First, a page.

VERY high pressures are now carried it. The pressure was to be found by the at sea on the outside of tubes of com
2 st paratively large size. These tubes are well-known rule
where s is the
d the cylindrical furnaces of marine
strain in pounds per square inch to boilers, and reach in some cases a diam
which the iron is to be subjected, t the eter of 4 ft. It is of the utmost import- thickness of the plate, d the diameter of ance that very definite rules should be the boiler, and p the working pressure. laid down for the guidance of those who design such furnaces, in order that no half that which would suffice for a shell.
Then the proper thickness for flues was mistakes may be made. We
We say “defin- This practice is, we are happy to say, no ite rules,” because the whole subject has longer followed. It answered fairly well been fully investigated. There is appar, while moderate pressures not exceeding ently nothing more to learn about it, and
about 45 lbs. on the square inch were there should, therefore, be no trouble in constructing a simple formula which used, but it was totally unfit to deal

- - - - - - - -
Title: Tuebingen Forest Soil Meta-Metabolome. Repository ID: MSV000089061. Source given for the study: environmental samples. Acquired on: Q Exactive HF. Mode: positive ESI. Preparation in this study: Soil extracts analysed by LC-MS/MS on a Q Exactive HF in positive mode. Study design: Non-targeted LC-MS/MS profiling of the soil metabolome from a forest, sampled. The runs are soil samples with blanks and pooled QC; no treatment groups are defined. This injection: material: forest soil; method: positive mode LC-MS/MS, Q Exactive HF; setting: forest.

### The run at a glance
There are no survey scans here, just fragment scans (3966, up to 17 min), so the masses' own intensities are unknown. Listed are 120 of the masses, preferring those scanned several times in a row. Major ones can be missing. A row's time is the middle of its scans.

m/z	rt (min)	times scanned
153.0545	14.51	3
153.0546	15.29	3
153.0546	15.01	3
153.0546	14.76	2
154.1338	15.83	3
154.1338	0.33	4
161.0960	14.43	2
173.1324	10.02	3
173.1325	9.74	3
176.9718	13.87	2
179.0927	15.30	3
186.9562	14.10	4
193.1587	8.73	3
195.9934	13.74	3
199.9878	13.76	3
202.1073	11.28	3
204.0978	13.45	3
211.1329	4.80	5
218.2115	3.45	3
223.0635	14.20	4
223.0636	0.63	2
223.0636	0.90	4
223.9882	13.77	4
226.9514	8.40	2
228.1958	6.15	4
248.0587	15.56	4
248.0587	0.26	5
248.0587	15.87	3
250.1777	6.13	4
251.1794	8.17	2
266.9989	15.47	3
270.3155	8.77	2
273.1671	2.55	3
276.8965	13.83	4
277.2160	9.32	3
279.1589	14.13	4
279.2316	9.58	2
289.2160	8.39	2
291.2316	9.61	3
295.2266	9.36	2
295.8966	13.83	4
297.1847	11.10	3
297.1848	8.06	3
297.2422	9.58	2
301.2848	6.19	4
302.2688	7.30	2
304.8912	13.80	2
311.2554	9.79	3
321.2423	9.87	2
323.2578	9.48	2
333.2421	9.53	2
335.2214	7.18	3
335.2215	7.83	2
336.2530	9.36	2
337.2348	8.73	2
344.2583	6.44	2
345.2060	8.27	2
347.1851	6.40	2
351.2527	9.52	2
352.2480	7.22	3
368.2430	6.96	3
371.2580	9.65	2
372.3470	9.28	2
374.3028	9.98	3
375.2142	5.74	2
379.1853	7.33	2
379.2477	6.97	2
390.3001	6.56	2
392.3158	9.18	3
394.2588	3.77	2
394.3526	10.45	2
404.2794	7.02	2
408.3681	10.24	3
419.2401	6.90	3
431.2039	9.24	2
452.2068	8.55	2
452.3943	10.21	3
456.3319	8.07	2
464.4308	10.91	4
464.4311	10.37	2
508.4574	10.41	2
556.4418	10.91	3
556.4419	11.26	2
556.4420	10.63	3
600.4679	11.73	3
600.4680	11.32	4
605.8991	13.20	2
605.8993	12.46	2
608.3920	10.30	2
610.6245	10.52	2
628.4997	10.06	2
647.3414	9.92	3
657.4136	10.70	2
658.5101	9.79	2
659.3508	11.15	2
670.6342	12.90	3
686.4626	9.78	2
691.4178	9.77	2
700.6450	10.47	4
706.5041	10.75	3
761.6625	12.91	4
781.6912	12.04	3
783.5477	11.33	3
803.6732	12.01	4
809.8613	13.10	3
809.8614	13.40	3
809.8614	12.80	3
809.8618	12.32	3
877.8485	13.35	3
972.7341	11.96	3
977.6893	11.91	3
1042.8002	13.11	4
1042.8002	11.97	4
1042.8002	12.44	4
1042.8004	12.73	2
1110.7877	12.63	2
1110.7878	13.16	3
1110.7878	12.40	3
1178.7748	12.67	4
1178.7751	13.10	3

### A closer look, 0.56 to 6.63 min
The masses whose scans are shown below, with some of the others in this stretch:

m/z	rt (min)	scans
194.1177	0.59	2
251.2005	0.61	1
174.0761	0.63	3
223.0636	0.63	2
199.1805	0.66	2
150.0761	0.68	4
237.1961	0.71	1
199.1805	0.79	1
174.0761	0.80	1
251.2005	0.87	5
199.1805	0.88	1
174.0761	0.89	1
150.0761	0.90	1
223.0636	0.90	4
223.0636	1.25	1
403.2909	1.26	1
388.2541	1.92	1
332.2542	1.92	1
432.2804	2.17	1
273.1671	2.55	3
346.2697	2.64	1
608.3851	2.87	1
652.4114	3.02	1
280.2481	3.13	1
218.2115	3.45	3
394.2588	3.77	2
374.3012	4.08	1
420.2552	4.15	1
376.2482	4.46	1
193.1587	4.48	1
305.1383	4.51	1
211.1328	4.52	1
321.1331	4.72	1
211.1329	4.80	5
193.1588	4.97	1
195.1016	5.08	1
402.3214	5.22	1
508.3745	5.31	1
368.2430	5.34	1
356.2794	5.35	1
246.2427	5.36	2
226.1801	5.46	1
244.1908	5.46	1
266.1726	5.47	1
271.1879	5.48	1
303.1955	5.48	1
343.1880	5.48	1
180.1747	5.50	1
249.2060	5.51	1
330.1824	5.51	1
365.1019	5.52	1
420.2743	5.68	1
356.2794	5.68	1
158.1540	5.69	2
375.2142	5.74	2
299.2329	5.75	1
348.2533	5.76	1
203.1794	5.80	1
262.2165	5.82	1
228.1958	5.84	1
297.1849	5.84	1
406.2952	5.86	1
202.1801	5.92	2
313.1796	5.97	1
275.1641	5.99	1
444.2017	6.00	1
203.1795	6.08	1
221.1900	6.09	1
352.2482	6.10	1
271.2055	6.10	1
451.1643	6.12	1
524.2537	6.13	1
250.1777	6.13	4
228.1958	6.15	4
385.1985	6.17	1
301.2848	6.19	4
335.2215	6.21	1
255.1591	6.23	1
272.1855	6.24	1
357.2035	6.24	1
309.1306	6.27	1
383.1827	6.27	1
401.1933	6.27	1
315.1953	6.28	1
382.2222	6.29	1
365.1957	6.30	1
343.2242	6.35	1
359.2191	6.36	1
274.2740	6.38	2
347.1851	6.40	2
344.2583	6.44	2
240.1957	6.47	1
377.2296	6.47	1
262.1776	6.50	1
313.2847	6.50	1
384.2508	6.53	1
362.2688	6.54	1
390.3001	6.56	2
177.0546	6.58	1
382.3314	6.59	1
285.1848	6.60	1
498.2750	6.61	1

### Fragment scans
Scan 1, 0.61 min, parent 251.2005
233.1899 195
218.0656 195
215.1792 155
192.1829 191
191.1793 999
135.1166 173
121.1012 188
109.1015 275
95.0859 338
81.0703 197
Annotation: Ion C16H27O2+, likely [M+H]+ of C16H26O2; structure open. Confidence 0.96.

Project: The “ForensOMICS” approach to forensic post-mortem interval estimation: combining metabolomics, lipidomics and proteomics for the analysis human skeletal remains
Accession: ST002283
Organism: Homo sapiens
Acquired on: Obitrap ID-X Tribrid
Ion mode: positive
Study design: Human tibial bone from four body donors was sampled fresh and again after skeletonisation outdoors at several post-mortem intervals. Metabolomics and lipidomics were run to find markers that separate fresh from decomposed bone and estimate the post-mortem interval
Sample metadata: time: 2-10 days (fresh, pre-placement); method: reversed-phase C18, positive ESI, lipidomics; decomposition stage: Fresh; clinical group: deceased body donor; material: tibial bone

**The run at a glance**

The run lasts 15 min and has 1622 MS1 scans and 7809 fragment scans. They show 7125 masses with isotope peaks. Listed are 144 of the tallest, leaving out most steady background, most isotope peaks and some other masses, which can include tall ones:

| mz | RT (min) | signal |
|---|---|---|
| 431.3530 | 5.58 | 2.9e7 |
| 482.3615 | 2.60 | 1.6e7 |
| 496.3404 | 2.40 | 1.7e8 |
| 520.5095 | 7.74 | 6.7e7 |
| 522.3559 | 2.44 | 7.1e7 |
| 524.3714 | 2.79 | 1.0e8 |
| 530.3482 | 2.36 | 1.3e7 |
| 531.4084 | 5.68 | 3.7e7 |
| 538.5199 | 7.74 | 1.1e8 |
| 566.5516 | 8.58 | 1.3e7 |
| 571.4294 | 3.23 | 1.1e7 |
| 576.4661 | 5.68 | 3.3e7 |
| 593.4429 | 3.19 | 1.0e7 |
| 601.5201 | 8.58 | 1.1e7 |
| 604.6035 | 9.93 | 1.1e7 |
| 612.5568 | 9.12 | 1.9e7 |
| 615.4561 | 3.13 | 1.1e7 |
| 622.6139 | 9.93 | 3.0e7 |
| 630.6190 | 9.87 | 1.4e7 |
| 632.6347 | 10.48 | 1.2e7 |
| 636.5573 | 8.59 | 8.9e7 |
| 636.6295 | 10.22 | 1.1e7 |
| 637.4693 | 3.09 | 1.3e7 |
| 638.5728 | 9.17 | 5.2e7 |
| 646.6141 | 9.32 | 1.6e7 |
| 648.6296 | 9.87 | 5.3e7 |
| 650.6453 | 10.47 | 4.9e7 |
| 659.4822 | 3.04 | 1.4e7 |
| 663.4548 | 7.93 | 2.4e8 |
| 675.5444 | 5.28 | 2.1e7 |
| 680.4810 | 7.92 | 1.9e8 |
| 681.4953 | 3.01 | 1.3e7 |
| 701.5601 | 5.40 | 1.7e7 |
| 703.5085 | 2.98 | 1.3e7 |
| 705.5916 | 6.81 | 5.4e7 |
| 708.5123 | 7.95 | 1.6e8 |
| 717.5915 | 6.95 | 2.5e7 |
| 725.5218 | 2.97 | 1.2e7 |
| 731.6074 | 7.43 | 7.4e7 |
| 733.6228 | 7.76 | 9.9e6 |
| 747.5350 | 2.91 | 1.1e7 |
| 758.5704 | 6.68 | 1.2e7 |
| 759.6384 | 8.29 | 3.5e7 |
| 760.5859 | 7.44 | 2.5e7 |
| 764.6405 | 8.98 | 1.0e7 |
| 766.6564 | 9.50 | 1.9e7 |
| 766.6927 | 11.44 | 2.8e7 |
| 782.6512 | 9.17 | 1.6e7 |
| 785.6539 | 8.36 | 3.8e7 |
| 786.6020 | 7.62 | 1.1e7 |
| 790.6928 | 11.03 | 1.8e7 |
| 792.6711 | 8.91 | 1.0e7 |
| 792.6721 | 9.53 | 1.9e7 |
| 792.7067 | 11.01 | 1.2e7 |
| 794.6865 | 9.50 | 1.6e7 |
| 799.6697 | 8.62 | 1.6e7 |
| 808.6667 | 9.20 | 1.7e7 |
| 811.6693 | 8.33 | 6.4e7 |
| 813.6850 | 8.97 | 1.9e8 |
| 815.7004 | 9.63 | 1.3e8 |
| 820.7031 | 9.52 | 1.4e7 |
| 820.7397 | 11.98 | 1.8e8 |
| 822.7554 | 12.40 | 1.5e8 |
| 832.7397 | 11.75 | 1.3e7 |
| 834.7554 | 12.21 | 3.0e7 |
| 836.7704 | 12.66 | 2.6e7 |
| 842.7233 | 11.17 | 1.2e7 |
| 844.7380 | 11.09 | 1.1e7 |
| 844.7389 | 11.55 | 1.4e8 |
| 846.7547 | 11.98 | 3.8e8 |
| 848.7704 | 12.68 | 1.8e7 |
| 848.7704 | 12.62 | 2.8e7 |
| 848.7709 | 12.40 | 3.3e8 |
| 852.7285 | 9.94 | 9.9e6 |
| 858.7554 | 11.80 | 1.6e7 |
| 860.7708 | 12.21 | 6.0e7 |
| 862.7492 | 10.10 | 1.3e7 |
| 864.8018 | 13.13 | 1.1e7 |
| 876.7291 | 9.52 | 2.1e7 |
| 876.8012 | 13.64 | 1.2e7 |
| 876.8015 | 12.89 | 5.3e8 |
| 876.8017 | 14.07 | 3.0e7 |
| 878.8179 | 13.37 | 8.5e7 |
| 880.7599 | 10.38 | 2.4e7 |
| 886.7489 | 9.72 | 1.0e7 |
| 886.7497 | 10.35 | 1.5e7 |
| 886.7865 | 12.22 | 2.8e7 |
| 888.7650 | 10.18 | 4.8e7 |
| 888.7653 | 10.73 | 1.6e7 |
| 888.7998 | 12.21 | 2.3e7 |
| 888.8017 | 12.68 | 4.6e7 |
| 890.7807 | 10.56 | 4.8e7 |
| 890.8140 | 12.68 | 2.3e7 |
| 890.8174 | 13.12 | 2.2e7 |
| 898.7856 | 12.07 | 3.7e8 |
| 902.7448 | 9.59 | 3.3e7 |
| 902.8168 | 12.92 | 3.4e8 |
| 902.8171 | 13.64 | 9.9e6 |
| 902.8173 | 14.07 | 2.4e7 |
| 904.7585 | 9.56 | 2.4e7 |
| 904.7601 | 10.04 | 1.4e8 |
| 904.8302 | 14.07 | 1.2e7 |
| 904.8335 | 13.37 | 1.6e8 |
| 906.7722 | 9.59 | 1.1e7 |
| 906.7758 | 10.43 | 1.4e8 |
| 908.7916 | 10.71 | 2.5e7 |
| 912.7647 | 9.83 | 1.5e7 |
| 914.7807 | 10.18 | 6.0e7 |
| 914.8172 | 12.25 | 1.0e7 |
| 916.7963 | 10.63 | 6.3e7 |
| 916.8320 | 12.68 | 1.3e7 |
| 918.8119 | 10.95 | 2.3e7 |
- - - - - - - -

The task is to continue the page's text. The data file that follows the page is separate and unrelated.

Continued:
with such pressures as are now carried would enable an engineer to tell, with very little calculation, what is the proper following formula for the strength of
at sea and on land. Wilson gives the thickness for a furnace tube of any given
262.4 Xt length and diameter, intended to sustain flues: p=
where p is the cola stated pressure. Something of the
lxd kind will be found in almost all treatises lapsing pressure in pounds per square on steam boilers. The practice thirty inch, t the thickness of tube in thirtyyears ago was to treat the fues as though seconds of an inch, I the length in feet, the pressure were to be exerted inside of and d the diameter in quarter feet;
other rules may be found in other haves very vexatiously and insists on a treatises. Fairbairn has shown that the much lower pressure being carried than strength of a flue to resist collapsing is necessary. Before any opinion on pressure varies directly as the 2.19 this point can be properly pronounced power of the thickness, and inversely as it is necessary to call in some other the diameter and length. Thus: authority. Referring to the tables given
in Wilson's treatise on steam boilers, we P=33.6 X (100t)2.19 :LXd